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Giuliani facing bad news at a bad time

Republican presidential hopeful Rudy Giuliani has confronted a spate of bad news in recent days, from the drug indictment of his South Carolina chairman to criticism for skipping meetings of the Iraq Study Group.
/ Source: The Associated Press

Republican presidential hopeful Rudy Giuliani has confronted a spate of bad news in recent days, from the drug indictment of his South Carolina chairman to criticism for skipping meetings of the Iraq Study Group.

Every campaign faces bad news at one time or another, but with a fundraising deadline looming Saturday, the timing couldn't be worse. Most voters are not tuned in, but for those who are giving and raising money for the former New York mayor, the heartburn-inducing headlines may make them think twice.

The string of events _ some Giuliani's making, some out of his hands _ comes as national polls continue to show him ahead of his rivals, but surveys in early voting states have him trailing or losing ground.

Unannounced candidate Fred Thompson and Mitt Romney outpace Giuliani in a Nevada poll released this week. Romney had the edge in Iowa and New Hampshire.

Giuliani's campaign, seeking to reassure his supporters, sent out a memo Friday contending that he still is well-positioned to win the Republican nomination for president.

"While the race has tightened and our campaign has been challenged, we continue to lead in public opinion polling and we are now a better-defined campaign than when this race began in February," said the memo written by Giuliani strategy director Brent Seaborn.

How Giuliani responds is a critical measure of his campaign, said GOP strategist Rich Galen.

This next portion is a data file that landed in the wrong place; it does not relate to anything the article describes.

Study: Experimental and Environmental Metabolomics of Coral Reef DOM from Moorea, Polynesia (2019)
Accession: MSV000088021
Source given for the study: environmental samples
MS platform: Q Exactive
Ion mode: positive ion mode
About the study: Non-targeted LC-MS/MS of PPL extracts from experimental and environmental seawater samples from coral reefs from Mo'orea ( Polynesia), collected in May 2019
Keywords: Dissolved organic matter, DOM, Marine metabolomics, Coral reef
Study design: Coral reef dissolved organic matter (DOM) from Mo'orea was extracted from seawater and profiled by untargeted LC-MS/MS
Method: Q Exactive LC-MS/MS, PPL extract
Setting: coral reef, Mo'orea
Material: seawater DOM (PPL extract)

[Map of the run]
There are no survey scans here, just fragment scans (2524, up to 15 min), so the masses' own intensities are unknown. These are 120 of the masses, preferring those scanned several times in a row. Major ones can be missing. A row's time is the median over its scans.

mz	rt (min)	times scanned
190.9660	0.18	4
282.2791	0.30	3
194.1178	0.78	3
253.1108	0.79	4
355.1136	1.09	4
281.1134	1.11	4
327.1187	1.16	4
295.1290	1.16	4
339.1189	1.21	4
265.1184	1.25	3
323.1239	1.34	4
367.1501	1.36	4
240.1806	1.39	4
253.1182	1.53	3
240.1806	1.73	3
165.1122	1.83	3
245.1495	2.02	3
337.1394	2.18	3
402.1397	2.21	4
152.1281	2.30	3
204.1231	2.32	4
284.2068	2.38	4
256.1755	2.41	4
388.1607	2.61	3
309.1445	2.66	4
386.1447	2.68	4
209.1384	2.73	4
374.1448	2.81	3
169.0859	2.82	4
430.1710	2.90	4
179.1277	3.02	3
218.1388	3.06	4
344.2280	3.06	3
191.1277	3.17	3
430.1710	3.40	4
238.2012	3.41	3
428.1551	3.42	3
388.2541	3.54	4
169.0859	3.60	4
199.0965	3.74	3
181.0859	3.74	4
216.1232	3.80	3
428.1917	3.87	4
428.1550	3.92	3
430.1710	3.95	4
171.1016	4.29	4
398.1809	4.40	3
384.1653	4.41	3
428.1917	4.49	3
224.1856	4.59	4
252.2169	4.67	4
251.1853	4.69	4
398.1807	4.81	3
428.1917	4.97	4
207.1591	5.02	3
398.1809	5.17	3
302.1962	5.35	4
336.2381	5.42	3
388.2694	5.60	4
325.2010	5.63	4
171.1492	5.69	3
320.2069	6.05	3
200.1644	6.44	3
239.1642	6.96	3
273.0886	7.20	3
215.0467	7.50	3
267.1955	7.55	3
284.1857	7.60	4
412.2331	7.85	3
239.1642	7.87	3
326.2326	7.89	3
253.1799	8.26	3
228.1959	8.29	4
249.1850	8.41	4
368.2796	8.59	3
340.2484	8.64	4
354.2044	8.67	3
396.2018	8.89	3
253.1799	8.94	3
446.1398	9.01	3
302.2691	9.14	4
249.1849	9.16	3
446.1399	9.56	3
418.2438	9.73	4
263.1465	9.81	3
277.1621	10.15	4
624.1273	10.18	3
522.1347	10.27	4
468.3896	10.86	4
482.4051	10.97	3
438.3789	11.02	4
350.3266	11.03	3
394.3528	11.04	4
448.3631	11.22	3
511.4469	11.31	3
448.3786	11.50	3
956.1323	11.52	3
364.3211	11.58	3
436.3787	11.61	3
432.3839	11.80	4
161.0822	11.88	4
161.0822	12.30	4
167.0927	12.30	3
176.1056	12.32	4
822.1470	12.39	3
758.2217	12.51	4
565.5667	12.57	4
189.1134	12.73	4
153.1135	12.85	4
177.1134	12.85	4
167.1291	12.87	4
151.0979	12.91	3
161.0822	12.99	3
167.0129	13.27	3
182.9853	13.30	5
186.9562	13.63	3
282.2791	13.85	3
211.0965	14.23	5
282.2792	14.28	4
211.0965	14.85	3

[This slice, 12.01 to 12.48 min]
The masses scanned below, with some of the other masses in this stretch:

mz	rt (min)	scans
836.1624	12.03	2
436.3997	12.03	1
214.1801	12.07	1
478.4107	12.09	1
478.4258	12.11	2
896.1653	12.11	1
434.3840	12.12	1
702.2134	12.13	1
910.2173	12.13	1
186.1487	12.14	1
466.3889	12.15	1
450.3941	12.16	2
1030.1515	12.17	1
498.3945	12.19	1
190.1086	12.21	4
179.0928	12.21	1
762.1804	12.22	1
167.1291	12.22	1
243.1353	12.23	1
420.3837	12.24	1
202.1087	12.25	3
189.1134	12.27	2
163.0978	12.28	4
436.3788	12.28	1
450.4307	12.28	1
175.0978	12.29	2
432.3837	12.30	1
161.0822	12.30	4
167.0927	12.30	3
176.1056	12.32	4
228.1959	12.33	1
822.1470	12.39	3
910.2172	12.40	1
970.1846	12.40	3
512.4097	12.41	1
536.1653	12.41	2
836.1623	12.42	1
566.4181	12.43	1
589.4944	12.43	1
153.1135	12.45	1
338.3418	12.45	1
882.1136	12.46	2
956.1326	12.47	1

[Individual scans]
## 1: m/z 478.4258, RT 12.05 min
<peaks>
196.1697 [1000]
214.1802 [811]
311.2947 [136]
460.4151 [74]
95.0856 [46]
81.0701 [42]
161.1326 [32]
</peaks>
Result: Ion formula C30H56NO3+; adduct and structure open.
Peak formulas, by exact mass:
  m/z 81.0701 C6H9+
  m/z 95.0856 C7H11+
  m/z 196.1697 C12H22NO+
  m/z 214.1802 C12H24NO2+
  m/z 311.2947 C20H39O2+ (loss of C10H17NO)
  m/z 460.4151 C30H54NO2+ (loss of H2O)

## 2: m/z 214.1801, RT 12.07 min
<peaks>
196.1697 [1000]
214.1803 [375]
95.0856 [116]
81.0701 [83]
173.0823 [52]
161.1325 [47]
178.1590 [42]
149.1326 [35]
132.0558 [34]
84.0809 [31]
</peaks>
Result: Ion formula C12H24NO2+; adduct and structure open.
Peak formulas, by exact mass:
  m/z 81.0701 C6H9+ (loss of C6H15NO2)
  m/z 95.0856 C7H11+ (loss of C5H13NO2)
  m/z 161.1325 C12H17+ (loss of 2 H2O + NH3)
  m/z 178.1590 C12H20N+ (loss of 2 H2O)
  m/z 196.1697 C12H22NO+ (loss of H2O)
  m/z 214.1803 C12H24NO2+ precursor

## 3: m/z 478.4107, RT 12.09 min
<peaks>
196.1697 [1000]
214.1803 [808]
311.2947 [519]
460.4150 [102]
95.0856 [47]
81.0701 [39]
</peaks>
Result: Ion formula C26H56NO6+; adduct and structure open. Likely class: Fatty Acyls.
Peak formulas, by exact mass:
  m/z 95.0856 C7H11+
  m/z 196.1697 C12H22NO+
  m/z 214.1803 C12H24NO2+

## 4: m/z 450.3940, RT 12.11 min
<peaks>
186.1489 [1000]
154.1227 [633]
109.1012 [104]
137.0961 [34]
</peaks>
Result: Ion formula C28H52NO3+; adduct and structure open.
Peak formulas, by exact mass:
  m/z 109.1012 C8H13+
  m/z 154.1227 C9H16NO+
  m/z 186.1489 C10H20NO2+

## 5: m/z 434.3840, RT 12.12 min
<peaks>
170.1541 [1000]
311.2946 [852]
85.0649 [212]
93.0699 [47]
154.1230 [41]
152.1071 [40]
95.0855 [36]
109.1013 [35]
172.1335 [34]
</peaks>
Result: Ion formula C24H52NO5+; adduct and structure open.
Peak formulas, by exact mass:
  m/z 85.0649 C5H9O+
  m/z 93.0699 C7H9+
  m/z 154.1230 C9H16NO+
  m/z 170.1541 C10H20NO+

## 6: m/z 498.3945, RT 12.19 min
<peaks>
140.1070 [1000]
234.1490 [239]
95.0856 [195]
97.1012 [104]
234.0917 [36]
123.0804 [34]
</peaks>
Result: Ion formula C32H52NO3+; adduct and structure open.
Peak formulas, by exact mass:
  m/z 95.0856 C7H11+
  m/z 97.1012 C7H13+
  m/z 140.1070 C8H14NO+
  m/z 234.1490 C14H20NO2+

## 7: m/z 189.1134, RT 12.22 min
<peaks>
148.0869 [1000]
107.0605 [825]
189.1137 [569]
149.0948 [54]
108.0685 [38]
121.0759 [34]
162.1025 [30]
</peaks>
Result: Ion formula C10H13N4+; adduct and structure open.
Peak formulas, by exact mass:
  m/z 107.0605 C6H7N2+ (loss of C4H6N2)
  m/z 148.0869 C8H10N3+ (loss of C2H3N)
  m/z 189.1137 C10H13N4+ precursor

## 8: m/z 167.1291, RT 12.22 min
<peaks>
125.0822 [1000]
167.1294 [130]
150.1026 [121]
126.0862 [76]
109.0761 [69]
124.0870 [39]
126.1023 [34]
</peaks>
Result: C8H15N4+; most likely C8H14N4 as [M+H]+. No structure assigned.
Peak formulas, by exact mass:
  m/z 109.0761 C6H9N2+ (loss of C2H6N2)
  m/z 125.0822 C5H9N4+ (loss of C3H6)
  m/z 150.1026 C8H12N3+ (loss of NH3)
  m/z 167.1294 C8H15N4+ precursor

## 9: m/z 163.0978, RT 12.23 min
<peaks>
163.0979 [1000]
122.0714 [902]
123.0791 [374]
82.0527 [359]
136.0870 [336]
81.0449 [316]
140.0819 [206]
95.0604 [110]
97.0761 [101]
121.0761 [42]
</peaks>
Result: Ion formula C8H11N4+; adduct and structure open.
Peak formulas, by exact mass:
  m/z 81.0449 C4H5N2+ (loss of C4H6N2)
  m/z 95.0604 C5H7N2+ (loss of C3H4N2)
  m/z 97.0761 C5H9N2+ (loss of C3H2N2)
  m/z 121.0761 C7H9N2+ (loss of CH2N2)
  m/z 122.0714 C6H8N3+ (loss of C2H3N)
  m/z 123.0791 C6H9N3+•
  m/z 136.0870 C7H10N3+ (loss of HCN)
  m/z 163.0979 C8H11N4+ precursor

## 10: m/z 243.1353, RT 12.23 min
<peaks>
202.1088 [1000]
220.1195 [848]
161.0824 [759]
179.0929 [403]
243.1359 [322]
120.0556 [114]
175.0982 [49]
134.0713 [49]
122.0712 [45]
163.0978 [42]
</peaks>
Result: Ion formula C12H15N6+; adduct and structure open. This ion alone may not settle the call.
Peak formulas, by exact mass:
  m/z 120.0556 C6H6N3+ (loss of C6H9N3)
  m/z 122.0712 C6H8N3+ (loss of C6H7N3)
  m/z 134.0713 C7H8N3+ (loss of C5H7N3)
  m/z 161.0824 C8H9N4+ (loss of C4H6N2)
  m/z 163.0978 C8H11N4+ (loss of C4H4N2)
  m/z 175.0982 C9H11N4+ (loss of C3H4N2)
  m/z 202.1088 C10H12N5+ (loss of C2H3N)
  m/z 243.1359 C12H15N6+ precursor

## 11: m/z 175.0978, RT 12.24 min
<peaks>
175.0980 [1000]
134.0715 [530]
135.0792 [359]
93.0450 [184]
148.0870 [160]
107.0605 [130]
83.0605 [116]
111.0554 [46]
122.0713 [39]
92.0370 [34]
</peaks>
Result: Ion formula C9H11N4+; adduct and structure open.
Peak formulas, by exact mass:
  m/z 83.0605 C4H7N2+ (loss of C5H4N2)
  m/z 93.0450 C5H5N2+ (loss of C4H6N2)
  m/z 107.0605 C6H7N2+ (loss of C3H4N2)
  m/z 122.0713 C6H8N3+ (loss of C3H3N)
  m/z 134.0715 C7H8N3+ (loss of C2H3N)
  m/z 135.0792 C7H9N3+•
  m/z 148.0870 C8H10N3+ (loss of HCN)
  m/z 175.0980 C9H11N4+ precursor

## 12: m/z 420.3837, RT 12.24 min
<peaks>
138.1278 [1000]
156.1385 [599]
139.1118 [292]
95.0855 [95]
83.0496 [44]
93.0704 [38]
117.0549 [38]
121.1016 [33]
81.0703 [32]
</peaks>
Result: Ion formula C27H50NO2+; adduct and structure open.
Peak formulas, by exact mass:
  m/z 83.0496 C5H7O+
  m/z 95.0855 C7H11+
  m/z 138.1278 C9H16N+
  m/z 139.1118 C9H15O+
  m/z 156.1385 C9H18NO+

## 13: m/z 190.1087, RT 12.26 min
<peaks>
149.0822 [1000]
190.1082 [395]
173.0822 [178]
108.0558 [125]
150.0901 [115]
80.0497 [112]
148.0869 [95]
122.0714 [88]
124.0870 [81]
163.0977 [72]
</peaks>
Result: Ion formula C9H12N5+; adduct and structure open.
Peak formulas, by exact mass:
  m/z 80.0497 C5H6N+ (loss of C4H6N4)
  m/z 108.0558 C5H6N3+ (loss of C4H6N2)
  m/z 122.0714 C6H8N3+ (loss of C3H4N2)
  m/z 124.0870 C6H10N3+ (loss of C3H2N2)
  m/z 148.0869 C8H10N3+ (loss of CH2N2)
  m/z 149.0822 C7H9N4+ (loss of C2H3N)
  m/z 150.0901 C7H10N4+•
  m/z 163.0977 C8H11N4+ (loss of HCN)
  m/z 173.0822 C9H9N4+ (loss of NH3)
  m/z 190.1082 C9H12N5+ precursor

"The test is how well he holds up in those periods every campaign has when things go badly," Galen said. "The Giuliani campaign has kept their eyes faced frontward. The secret is to keep the campaign moving forward."

Among his woes:

  • Giuliani's South Carolina chairman, state Treasurer Thomas Ravenel, was indicted on federal cocaine charges last week and stepped down from Giuliani's campaign. Ravenel's 80-year-old father, Arthur, remains regional chairman for the southeastern part of the state.
  • Giuliani drew criticism last week for failing to attend official meetings of the Iraq Study Group, a bipartisan panel that unanimously called for gradual troop reductions in Iraq. Giuliani said he quit the panel after two months because it didn't seem that he could keep it focused on "a bipartisan, nonpolitical resolution." However, Newsday reported that instead of attending two meetings, Giuliani was at paid speaking engagements.
  • New York Mayor Michael Bloomberg, who was elected in 2001 with Giuliani's support, last week switched from Republican to unaffiliated, clearing the way for a possible independent presidential bid.
  • Victims' advocates called on Giuliani to fire Monsignor Alan Placa, a Catholic priest suspended from the church over abuse allegations, from Giuliani's security consulting firm. A Giuliani spokeswoman said last week that the company has no plans to fire Placa, a childhood friend of Giuliani's.
  • Former Environmental Protection Agency administrator Christie Todd Whitman said New York, under then-mayor Giuliani, should have made Sept. 11 emergency workers wear respirators. Whitman testified Monday on Capitol Hill. Giuliani's campaign responded that all ground zero workers were repeatedly told to wear respirators and called Whitman's account "revisionist at best."

Analysts say older stories could also persist. For example, federal prosecutors are pursuing an investigation of Bernard Kerik, who was Giuliani's police commissioner and worked for his consulting firm.

All three leading Republicans _ Giuliani, McCain and Romney _ have dealt with bad news. Compounding their woes, however, is a GOP electorate hardly wowed by its choices _ and Thompson waiting in the wings.

"Certainly Giuliani has had a rough couple of weeks," said Dante Scala, political science professor at the University of New Hampshire. "He can recover. In terms of trying to get activists' support and buzz, that's what summer is for."

Indeed, Giuliani's campaign promised to spend the summer promoting Giuliani and his dozen proposals _ he calls them the "Twelve Commitments" _ to address crime, spending, education and other areas.

"As voters have the opportunity to learn about the Mayor's Twelve Commitments, we will have provided them with ample cause to vote for Mayor Giuliani and solidify support," the memo reads.